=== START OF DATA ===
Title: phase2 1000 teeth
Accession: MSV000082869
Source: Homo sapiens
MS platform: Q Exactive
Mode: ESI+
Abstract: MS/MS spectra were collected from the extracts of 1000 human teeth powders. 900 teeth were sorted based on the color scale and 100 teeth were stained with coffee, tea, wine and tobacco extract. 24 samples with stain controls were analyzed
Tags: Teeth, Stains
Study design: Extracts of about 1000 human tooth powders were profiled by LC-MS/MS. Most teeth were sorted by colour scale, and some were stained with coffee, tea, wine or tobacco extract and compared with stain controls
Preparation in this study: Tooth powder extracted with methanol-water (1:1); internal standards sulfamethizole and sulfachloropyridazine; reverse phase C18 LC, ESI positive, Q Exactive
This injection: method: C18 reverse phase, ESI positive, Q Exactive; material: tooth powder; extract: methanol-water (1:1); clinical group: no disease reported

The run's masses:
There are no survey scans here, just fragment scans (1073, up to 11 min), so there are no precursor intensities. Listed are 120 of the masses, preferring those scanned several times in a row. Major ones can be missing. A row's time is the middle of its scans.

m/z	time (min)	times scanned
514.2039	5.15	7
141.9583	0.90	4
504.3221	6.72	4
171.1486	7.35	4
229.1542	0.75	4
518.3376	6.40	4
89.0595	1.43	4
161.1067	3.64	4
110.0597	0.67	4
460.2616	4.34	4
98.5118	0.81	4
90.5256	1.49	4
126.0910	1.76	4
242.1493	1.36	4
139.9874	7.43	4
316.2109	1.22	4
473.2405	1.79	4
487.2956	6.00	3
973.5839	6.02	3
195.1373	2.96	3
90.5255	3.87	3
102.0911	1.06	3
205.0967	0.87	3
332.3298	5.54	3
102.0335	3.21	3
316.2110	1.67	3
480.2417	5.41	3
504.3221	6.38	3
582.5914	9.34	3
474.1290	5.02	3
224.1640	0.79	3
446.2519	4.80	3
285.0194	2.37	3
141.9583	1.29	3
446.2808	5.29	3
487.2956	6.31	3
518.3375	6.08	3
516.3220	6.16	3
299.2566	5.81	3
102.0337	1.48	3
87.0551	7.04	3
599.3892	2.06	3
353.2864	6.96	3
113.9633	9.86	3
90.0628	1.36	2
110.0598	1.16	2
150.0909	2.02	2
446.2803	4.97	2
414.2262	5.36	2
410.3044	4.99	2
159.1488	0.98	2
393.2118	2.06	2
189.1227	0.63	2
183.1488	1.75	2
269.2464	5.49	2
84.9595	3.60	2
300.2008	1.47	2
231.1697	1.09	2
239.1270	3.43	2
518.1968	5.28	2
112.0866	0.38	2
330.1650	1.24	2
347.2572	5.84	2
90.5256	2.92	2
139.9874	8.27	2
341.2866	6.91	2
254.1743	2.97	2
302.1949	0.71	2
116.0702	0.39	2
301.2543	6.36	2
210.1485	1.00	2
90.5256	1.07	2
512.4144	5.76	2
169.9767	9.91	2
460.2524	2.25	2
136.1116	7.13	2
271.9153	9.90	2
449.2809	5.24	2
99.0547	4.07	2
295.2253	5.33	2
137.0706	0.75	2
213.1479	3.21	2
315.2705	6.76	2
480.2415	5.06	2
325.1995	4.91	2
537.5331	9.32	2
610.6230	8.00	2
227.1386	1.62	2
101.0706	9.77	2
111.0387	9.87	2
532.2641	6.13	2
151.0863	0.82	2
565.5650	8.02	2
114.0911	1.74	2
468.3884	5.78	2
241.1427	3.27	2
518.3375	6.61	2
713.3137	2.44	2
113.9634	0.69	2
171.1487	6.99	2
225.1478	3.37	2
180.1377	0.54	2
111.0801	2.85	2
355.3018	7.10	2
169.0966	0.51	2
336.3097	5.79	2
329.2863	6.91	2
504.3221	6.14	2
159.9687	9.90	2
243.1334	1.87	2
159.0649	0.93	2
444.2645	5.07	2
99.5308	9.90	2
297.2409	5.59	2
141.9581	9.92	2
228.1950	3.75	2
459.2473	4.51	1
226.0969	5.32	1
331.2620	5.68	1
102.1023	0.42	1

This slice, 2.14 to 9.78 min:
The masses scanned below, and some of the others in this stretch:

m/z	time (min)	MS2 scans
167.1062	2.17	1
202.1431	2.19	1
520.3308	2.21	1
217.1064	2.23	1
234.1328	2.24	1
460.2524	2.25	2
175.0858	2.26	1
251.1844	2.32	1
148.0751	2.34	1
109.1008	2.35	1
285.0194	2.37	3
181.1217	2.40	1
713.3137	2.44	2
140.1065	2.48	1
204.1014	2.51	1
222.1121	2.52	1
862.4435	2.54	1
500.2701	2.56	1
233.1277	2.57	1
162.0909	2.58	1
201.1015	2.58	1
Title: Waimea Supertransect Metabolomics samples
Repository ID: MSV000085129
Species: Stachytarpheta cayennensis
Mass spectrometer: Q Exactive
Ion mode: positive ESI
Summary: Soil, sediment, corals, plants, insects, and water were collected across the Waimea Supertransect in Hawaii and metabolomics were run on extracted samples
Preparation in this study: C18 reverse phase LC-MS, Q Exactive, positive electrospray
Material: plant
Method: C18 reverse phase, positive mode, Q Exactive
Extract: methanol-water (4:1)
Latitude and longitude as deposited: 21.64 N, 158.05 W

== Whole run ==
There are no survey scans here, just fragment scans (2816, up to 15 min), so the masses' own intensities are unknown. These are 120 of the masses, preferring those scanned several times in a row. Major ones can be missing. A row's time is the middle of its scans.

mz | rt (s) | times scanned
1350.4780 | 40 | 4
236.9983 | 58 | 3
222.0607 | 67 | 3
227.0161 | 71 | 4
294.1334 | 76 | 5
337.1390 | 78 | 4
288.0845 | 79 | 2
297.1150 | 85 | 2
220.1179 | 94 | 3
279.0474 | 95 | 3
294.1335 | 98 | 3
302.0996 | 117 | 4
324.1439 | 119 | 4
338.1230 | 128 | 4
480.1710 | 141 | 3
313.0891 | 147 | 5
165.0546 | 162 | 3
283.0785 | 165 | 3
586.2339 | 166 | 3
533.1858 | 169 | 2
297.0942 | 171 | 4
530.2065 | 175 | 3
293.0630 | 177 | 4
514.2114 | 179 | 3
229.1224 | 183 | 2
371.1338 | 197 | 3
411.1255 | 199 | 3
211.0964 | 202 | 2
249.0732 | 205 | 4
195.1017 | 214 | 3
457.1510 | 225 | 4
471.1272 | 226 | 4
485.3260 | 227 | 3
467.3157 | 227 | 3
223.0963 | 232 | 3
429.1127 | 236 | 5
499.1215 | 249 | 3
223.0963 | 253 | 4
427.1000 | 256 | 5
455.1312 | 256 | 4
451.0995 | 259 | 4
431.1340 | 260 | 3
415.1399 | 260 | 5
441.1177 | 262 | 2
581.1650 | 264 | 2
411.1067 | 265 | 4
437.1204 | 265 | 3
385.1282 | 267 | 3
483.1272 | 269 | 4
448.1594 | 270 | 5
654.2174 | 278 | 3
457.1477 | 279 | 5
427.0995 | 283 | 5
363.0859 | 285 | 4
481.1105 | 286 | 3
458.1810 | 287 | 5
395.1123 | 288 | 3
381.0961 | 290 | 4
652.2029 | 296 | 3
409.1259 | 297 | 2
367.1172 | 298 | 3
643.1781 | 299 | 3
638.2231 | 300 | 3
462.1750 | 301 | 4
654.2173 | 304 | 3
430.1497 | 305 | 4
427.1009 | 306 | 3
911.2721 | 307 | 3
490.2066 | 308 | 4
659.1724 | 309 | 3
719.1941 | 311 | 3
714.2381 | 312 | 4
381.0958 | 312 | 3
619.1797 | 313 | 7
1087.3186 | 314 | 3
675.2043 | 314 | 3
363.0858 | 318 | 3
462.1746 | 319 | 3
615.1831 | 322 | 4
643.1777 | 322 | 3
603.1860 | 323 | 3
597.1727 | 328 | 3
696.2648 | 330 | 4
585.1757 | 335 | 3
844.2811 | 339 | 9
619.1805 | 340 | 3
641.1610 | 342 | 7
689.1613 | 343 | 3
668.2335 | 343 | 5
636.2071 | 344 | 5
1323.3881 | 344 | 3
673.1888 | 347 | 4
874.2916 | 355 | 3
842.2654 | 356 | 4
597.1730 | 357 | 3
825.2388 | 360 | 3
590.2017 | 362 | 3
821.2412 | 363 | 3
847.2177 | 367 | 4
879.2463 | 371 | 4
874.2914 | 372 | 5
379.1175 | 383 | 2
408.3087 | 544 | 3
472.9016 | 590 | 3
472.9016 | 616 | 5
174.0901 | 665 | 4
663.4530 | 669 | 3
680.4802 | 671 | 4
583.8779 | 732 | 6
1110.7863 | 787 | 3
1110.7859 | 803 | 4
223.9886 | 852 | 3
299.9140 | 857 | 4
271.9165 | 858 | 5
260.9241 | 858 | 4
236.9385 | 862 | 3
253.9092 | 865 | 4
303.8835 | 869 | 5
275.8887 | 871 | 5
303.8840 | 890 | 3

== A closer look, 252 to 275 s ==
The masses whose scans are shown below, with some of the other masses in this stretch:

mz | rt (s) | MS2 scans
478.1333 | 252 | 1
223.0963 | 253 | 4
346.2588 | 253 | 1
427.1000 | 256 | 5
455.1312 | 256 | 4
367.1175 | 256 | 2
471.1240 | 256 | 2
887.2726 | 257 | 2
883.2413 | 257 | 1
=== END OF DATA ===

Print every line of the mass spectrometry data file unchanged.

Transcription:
Title: phase2 1000 teeth
Accession: MSV000082869
Source: Homo sapiens
MS platform: Q Exactive
Mode: ESI+
Abstract: MS/MS spectra were collected from the extracts of 1000 human teeth powders. 900 teeth were sorted based on the color scale and 100 teeth were stained with coffee, tea, wine and tobacco extract. 24 samples with stain controls were analyzed
Tags: Teeth, Stains
Study design: Extracts of about 1000 human tooth powders were profiled by LC-MS/MS. Most teeth were sorted by colour scale, and some were stained with coffee, tea, wine or tobacco extract and compared with stain controls
Preparation in this study: Tooth powder extracted with methanol-water (1:1); internal standards sulfamethizole and sulfachloropyridazine; reverse phase C18 LC, ESI positive, Q Exactive
This injection: method: C18 reverse phase, ESI positive, Q Exactive; material: tooth powder; extract: methanol-water (1:1); clinical group: no disease reported

The run's masses:
There are no survey scans here, just fragment scans (1073, up to 11 min), so there are no precursor intensities. Listed are 120 of the masses, preferring those scanned several times in a row. Major ones can be missing. A row's time is the middle of its scans.

m/z	time (min)	times scanned
514.2039	5.15	7
141.9583	0.90	4
504.3221	6.72	4
171.1486	7.35	4
229.1542	0.75	4
518.3376	6.40	4
89.0595	1.43	4
161.1067	3.64	4
110.0597	0.67	4
460.2616	4.34	4
98.5118	0.81	4
90.5256	1.49	4
126.0910	1.76	4
242.1493	1.36	4
139.9874	7.43	4
316.2109	1.22	4
473.2405	1.79	4
487.2956	6.00	3
973.5839	6.02	3
195.1373	2.96	3
90.5255	3.87	3
102.0911	1.06	3
205.0967	0.87	3
332.3298	5.54	3
102.0335	3.21	3
316.2110	1.67	3
480.2417	5.41	3
504.3221	6.38	3
582.5914	9.34	3
474.1290	5.02	3
224.1640	0.79	3
446.2519	4.80	3
285.0194	2.37	3
141.9583	1.29	3
446.2808	5.29	3
487.2956	6.31	3
518.3375	6.08	3
516.3220	6.16	3
299.2566	5.81	3
102.0337	1.48	3
87.0551	7.04	3
599.3892	2.06	3
353.2864	6.96	3
113.9633	9.86	3
90.0628	1.36	2
110.0598	1.16	2
150.0909	2.02	2
446.2803	4.97	2
414.2262	5.36	2
410.3044	4.99	2
159.1488	0.98	2
393.2118	2.06	2
189.1227	0.63	2
183.1488	1.75	2
269.2464	5.49	2
84.9595	3.60	2
300.2008	1.47	2
231.1697	1.09	2
239.1270	3.43	2
518.1968	5.28	2
112.0866	0.38	2
330.1650	1.24	2
347.2572	5.84	2
90.5256	2.92	2
139.9874	8.27	2
341.2866	6.91	2
254.1743	2.97	2
302.1949	0.71	2
116.0702	0.39	2
301.2543	6.36	2
210.1485	1.00	2
90.5256	1.07	2
512.4144	5.76	2
169.9767	9.91	2
460.2524	2.25	2
136.1116	7.13	2
271.9153	9.90	2
449.2809	5.24	2
99.0547	4.07	2
295.2253	5.33	2
137.0706	0.75	2
213.1479	3.21	2
315.2705	6.76	2
480.2415	5.06	2
325.1995	4.91	2
537.5331	9.32	2
610.6230	8.00	2
227.1386	1.62	2
101.0706	9.77	2
111.0387	9.87	2
532.2641	6.13	2
151.0863	0.82	2
565.5650	8.02	2
114.0911	1.74	2
468.3884	5.78	2
241.1427	3.27	2
518.3375	6.61	2
713.3137	2.44	2
113.9634	0.69	2
171.1487	6.99	2
225.1478	3.37	2
180.1377	0.54	2
111.0801	2.85	2
355.3018	7.10	2
169.0966	0.51	2
336.3097	5.79	2
329.2863	6.91	2
504.3221	6.14	2
159.9687	9.90	2
243.1334	1.87	2
159.0649	0.93	2
444.2645	5.07	2
99.5308	9.90	2
297.2409	5.59	2
141.9581	9.92	2
228.1950	3.75	2
459.2473	4.51	1
226.0969	5.32	1
331.2620	5.68	1
102.1023	0.42	1

This slice, 2.14 to 9.78 min:
The masses scanned below, and some of the others in this stretch:

m/z	time (min)	MS2 scans
167.1062	2.17	1
202.1431	2.19	1
520.3308	2.21	1
217.1064	2.23	1
234.1328	2.24	1
460.2524	2.25	2
175.0858	2.26	1
251.1844	2.32	1
148.0751	2.34	1
109.1008	2.35	1
285.0194	2.37	3
181.1217	2.40	1
713.3137	2.44	2
140.1065	2.48	1
204.1014	2.51	1
222.1121	2.52	1
862.4435	2.54	1
500.2701	2.56	1
233.1277	2.57	1
162.0909	2.58	1
201.1015	2.58	1
Title: Waimea Supertransect Metabolomics samples
Repository ID: MSV000085129
Species: Stachytarpheta cayennensis
Mass spectrometer: Q Exactive
Ion mode: positive ESI
Summary: Soil, sediment, corals, plants, insects, and water were collected across the Waimea Supertransect in Hawaii and metabolomics were run on extracted samples
Preparation in this study: C18 reverse phase LC-MS, Q Exactive, positive electrospray
Material: plant
Method: C18 reverse phase, positive mode, Q Exactive
Extract: methanol-water (4:1)
Latitude and longitude as deposited: 21.64 N, 158.05 W

== Whole run ==
There are no survey scans here, just fragment scans (2816, up to 15 min), so the masses' own intensities are unknown. These are 120 of the masses, preferring those scanned several times in a row. Major ones can be missing. A row's time is the middle of its scans.

mz | rt (s) | times scanned
1350.4780 | 40 | 4
236.9983 | 58 | 3
222.0607 | 67 | 3
227.0161 | 71 | 4
294.1334 | 76 | 5
337.1390 | 78 | 4
288.0845 | 79 | 2
297.1150 | 85 | 2
220.1179 | 94 | 3
279.0474 | 95 | 3
294.1335 | 98 | 3
302.0996 | 117 | 4
324.1439 | 119 | 4
338.1230 | 128 | 4
480.1710 | 141 | 3
313.0891 | 147 | 5
165.0546 | 162 | 3
283.0785 | 165 | 3
586.2339 | 166 | 3
533.1858 | 169 | 2
297.0942 | 171 | 4
530.2065 | 175 | 3
293.0630 | 177 | 4
514.2114 | 179 | 3
229.1224 | 183 | 2
371.1338 | 197 | 3
411.1255 | 199 | 3
211.0964 | 202 | 2
249.0732 | 205 | 4
195.1017 | 214 | 3
457.1510 | 225 | 4
471.1272 | 226 | 4
485.3260 | 227 | 3
467.3157 | 227 | 3
223.0963 | 232 | 3
429.1127 | 236 | 5
499.1215 | 249 | 3
223.0963 | 253 | 4
427.1000 | 256 | 5
455.1312 | 256 | 4
451.0995 | 259 | 4
431.1340 | 260 | 3
415.1399 | 260 | 5
441.1177 | 262 | 2
581.1650 | 264 | 2
411.1067 | 265 | 4
437.1204 | 265 | 3
385.1282 | 267 | 3
483.1272 | 269 | 4
448.1594 | 270 | 5
654.2174 | 278 | 3
457.1477 | 279 | 5
427.0995 | 283 | 5
363.0859 | 285 | 4
481.1105 | 286 | 3
458.1810 | 287 | 5
395.1123 | 288 | 3
381.0961 | 290 | 4
652.2029 | 296 | 3
409.1259 | 297 | 2
367.1172 | 298 | 3
643.1781 | 299 | 3
638.2231 | 300 | 3
462.1750 | 301 | 4
654.2173 | 304 | 3
430.1497 | 305 | 4
427.1009 | 306 | 3
911.2721 | 307 | 3
490.2066 | 308 | 4
659.1724 | 309 | 3
719.1941 | 311 | 3
714.2381 | 312 | 4
381.0958 | 312 | 3
619.1797 | 313 | 7
1087.3186 | 314 | 3
675.2043 | 314 | 3
363.0858 | 318 | 3
462.1746 | 319 | 3
615.1831 | 322 | 4
643.1777 | 322 | 3
603.1860 | 323 | 3
597.1727 | 328 | 3
696.2648 | 330 | 4
585.1757 | 335 | 3
844.2811 | 339 | 9
619.1805 | 340 | 3
641.1610 | 342 | 7
689.1613 | 343 | 3
668.2335 | 343 | 5
636.2071 | 344 | 5
1323.3881 | 344 | 3
673.1888 | 347 | 4
874.2916 | 355 | 3
842.2654 | 356 | 4
597.1730 | 357 | 3
825.2388 | 360 | 3
590.2017 | 362 | 3
821.2412 | 363 | 3
847.2177 | 367 | 4
879.2463 | 371 | 4
874.2914 | 372 | 5
379.1175 | 383 | 2
408.3087 | 544 | 3
472.9016 | 590 | 3
472.9016 | 616 | 5
174.0901 | 665 | 4
663.4530 | 669 | 3
680.4802 | 671 | 4
583.8779 | 732 | 6
1110.7863 | 787 | 3
1110.7859 | 803 | 4
223.9886 | 852 | 3
299.9140 | 857 | 4
271.9165 | 858 | 5
260.9241 | 858 | 4
236.9385 | 862 | 3
253.9092 | 865 | 4
303.8835 | 869 | 5
275.8887 | 871 | 5
303.8840 | 890 | 3

== A closer look, 252 to 275 s ==
The masses whose scans are shown below, with some of the other masses in this stretch:

mz | rt (s) | MS2 scans
478.1333 | 252 | 1
223.0963 | 253 | 4
346.2588 | 253 | 1
427.1000 | 256 | 5
455.1312 | 256 | 4
367.1175 | 256 | 2
471.1240 | 256 | 2
887.2726 | 257 | 2
883.2413 | 257 | 1